I will follow this through to completion. I hope this helps,
     
    Last edited by a moderator: Jan 17, 2016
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  7. BobK

    BobK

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    You don't need the equation. An accelerometer configured to read the acceleration tangential to the rotation would put out a sine wave at the frequency of rotation. All you would need to do is measure that frequency, and it would be very accurate.

    Bob
     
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  8. hevans1944

    hevans1944 Hop - AC8NS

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    I would fit two small transmitters of slightly different crystal-controlled frequencies to opposite outer edges of the Frisbee and try to measure the Doppler shifts. Probably need to do some maths at the receiver on the two Doppler shifted frequencies to get RPM, but you would also have data coming in on velocity. What with batteries and time of flight limitations, a powered Frisbee might be more practical... do such things really even exist?
     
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  9. LazyBoy

    LazyBoy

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    Jan 17, 2016
    Thanks guys...I will let you know how I get on...
     
  10. (*steve*)

    (*steve*) ¡sǝpodᴉʇuɐ ǝɥʇ ɹɐǝɥd Moderator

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    I'm sad to say that I had to think about that for a moment.
     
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  11. Colin Mitchell

    Colin Mitchell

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    I would take a video and slow it down and read the RPM.
     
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  12. Anon_LG

    Anon_LG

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    Jun 24, 2014
    But surely a Frisbee with constant linear motion through space would encounter the same centripetal force as one not moving at all? If the frisbee's linear movement involved no acceleration, then there are no other forces to disturb the rotational motion causing a constant centripetal outward force.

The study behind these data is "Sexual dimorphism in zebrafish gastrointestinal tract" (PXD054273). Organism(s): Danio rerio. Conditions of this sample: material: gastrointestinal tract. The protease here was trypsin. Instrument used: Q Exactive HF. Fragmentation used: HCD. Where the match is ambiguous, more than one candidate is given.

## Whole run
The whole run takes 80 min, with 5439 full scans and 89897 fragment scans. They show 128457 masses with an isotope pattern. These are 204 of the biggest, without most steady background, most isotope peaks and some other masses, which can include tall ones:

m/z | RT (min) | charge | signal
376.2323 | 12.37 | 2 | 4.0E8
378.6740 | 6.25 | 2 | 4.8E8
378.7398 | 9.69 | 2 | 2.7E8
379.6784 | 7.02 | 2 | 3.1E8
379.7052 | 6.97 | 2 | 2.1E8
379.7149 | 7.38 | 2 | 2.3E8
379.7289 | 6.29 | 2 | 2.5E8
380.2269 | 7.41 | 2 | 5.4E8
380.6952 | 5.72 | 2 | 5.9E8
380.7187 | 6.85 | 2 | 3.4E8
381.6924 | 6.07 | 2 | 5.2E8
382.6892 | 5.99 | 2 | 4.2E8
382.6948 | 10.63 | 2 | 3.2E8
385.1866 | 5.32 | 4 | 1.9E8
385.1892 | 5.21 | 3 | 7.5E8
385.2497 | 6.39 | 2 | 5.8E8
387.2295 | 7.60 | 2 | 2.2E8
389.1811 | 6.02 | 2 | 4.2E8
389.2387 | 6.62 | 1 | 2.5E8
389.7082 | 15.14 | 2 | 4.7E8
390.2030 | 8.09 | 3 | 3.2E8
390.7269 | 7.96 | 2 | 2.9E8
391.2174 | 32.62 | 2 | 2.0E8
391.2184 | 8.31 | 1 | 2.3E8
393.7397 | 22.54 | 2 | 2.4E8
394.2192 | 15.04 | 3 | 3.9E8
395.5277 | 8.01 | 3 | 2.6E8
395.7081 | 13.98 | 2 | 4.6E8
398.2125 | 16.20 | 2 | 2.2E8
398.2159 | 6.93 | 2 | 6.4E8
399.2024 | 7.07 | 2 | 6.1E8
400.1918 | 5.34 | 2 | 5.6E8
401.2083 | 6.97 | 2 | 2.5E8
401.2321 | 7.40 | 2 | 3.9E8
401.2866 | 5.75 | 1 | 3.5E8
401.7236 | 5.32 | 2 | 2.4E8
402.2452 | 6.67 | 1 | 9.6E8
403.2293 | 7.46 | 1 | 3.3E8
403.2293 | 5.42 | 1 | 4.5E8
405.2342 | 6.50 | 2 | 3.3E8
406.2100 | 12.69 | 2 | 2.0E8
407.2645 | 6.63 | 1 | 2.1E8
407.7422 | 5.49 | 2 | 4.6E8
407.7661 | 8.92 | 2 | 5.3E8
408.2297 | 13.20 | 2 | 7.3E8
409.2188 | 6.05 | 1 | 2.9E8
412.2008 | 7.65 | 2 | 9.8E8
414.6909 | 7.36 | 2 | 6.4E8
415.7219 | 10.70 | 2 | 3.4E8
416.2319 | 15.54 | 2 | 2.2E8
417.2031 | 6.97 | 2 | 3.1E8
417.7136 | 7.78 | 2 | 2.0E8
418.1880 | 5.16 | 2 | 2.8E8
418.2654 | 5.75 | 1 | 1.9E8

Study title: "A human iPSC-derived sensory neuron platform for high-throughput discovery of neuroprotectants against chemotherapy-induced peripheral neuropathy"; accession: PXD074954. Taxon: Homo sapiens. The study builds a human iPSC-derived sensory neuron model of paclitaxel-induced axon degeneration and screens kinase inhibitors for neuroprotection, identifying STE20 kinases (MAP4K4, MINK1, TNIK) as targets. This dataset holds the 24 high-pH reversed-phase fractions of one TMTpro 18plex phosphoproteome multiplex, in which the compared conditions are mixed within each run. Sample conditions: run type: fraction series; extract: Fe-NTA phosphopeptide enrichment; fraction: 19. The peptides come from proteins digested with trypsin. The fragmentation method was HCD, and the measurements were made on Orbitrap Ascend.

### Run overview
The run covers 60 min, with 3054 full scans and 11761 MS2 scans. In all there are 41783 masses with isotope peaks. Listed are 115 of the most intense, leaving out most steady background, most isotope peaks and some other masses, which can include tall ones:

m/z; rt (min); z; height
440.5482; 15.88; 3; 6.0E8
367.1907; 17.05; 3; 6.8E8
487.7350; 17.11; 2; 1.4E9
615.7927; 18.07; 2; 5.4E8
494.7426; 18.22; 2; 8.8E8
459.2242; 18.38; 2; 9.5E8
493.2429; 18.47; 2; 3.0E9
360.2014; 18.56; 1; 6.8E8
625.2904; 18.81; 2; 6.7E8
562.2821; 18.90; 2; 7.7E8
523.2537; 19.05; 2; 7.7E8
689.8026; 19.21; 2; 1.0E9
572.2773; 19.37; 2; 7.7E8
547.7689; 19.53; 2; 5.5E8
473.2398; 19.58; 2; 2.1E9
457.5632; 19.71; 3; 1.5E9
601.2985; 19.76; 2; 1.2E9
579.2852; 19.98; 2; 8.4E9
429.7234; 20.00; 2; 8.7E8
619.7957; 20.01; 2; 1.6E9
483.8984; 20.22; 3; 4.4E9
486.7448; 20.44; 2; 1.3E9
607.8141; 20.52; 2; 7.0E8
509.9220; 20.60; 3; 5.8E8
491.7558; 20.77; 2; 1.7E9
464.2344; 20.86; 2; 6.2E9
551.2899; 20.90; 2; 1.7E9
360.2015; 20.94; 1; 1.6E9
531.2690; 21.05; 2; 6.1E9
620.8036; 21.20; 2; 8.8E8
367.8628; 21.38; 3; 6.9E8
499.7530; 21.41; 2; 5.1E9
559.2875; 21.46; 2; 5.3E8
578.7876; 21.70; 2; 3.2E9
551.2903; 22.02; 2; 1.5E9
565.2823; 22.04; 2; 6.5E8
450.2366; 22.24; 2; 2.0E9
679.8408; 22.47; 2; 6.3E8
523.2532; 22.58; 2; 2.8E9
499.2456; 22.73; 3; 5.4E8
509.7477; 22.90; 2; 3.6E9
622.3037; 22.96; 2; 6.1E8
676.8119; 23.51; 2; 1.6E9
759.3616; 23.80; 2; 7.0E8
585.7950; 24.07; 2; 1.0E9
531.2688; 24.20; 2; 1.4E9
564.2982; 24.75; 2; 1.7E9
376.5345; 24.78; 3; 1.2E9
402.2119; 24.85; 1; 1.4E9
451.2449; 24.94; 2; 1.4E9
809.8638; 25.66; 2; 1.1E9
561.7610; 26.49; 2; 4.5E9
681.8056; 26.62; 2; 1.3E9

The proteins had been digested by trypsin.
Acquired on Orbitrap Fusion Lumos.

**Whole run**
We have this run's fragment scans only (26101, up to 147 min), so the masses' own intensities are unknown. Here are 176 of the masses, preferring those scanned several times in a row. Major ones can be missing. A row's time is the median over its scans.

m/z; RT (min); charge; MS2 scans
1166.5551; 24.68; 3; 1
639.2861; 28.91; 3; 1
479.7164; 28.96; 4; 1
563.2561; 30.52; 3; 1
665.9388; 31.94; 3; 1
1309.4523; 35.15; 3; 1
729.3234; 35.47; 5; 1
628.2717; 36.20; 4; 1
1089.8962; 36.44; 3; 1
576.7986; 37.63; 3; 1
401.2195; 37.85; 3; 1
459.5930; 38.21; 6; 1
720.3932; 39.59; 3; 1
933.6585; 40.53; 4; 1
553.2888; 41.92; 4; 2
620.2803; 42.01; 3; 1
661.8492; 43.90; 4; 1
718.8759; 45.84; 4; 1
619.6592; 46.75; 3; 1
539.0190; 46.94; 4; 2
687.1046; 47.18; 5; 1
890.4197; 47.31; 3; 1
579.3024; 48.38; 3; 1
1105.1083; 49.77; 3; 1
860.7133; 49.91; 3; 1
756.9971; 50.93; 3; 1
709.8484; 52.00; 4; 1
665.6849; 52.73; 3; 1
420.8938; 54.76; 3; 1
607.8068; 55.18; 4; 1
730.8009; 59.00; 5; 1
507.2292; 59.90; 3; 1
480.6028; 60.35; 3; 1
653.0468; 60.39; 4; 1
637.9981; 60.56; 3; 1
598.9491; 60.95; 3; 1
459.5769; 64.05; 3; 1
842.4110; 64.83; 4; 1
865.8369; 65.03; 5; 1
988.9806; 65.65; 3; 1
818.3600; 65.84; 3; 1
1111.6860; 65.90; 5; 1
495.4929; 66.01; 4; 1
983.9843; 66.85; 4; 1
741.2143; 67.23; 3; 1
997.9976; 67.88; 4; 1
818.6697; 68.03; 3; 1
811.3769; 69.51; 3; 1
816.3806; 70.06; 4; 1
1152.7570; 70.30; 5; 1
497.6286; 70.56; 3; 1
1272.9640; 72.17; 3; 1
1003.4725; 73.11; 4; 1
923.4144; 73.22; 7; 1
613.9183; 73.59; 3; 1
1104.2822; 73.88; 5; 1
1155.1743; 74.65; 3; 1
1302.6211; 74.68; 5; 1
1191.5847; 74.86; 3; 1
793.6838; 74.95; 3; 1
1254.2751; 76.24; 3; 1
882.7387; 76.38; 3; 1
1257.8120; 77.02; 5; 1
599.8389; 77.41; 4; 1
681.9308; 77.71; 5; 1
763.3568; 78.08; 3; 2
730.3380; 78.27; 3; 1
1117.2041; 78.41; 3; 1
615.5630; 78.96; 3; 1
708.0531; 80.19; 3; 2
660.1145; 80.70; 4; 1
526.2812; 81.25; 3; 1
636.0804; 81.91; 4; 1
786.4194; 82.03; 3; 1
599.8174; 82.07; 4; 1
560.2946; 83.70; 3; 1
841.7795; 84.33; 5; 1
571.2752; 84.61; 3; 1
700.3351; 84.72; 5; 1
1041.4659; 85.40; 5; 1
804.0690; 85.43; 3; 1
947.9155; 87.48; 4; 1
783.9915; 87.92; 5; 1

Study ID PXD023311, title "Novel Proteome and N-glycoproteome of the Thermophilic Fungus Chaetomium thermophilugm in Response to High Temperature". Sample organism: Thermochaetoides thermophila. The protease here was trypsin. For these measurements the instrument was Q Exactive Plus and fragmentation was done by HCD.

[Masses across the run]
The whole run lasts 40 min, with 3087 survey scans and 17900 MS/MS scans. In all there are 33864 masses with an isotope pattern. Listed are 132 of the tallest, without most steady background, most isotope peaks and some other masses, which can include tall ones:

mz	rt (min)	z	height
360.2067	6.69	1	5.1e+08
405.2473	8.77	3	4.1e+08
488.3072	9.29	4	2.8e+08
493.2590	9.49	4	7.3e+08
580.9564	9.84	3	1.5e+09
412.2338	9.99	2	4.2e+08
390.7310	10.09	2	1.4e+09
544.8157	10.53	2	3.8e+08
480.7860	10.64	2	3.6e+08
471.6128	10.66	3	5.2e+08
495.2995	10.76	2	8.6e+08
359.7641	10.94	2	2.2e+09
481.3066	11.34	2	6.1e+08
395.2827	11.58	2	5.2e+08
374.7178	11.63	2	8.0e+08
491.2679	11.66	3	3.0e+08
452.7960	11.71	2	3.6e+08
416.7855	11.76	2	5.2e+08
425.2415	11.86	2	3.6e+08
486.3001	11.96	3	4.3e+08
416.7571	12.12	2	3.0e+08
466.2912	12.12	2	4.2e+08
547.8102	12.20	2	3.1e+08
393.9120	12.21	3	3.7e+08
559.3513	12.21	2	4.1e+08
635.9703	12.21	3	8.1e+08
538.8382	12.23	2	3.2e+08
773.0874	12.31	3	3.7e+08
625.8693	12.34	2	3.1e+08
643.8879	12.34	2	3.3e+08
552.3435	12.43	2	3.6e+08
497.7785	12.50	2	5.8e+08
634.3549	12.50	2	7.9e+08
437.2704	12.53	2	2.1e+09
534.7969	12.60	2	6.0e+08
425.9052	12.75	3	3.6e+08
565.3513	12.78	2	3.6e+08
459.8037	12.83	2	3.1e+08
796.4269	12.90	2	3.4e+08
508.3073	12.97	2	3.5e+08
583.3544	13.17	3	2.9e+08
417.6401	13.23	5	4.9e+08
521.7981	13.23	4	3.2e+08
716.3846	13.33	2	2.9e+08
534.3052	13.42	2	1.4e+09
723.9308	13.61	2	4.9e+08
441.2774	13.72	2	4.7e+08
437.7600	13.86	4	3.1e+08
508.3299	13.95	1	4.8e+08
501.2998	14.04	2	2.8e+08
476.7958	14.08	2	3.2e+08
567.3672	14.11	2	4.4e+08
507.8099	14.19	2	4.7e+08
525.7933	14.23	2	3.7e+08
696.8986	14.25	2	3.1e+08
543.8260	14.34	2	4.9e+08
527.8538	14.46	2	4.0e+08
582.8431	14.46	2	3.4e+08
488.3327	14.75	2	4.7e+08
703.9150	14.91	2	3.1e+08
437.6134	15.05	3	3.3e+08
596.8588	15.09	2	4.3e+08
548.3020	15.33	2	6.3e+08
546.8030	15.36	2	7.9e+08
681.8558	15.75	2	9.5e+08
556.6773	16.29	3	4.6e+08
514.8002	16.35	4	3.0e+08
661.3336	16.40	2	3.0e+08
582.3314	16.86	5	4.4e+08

Please explain, this is very confusing and interesting.

    Lazyboy, use bob's method, it sounds as though he knows quite a bit about this area.
     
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  13. hevans1944

    hevans1944 Hop - AC8NS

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    No, @LazyBoy, use my method! It's a lot more complicated and requires sophisticated electronics and software processing. Where's the fun in doing it @BobK's eminently practical way?!
     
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  14. Anon_LG

    Anon_LG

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    Jun 24, 2014
    Doppler shift does sound exciting, use all of the methods! Also measure the position of the Frisbee by bouncing laser beams off of quadcopters in the vicinity and triangulate.

    And here is the re-arranged equation, if it is still worth anything. Just to clear thing up, this is for an accelerometer with the measuring axis at a right andle to the centre of the Frisbee.

    a = (2pi f)^2 * r

    a = 4 * pi^2 * f^2 * r

    Sqrt(a) = 2 * Pi * f * sqrt(r)

    Sqrt(a) / (sqrt(r) * 2 * pi) = f

    So, square root the acceleration and divide by (the square root of the radius, times by 2, times by pi), and you have the frequency of rotation.

    The axis you are measuring along is outwards, is, at a right angle to the center.

    [​IMG]


    You are actually measuring the forces opposite to the one displayed above, but it is equal and opposite, making it equally valid.
     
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  15. BobK

    BobK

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    No, don't be sad, because it does not work.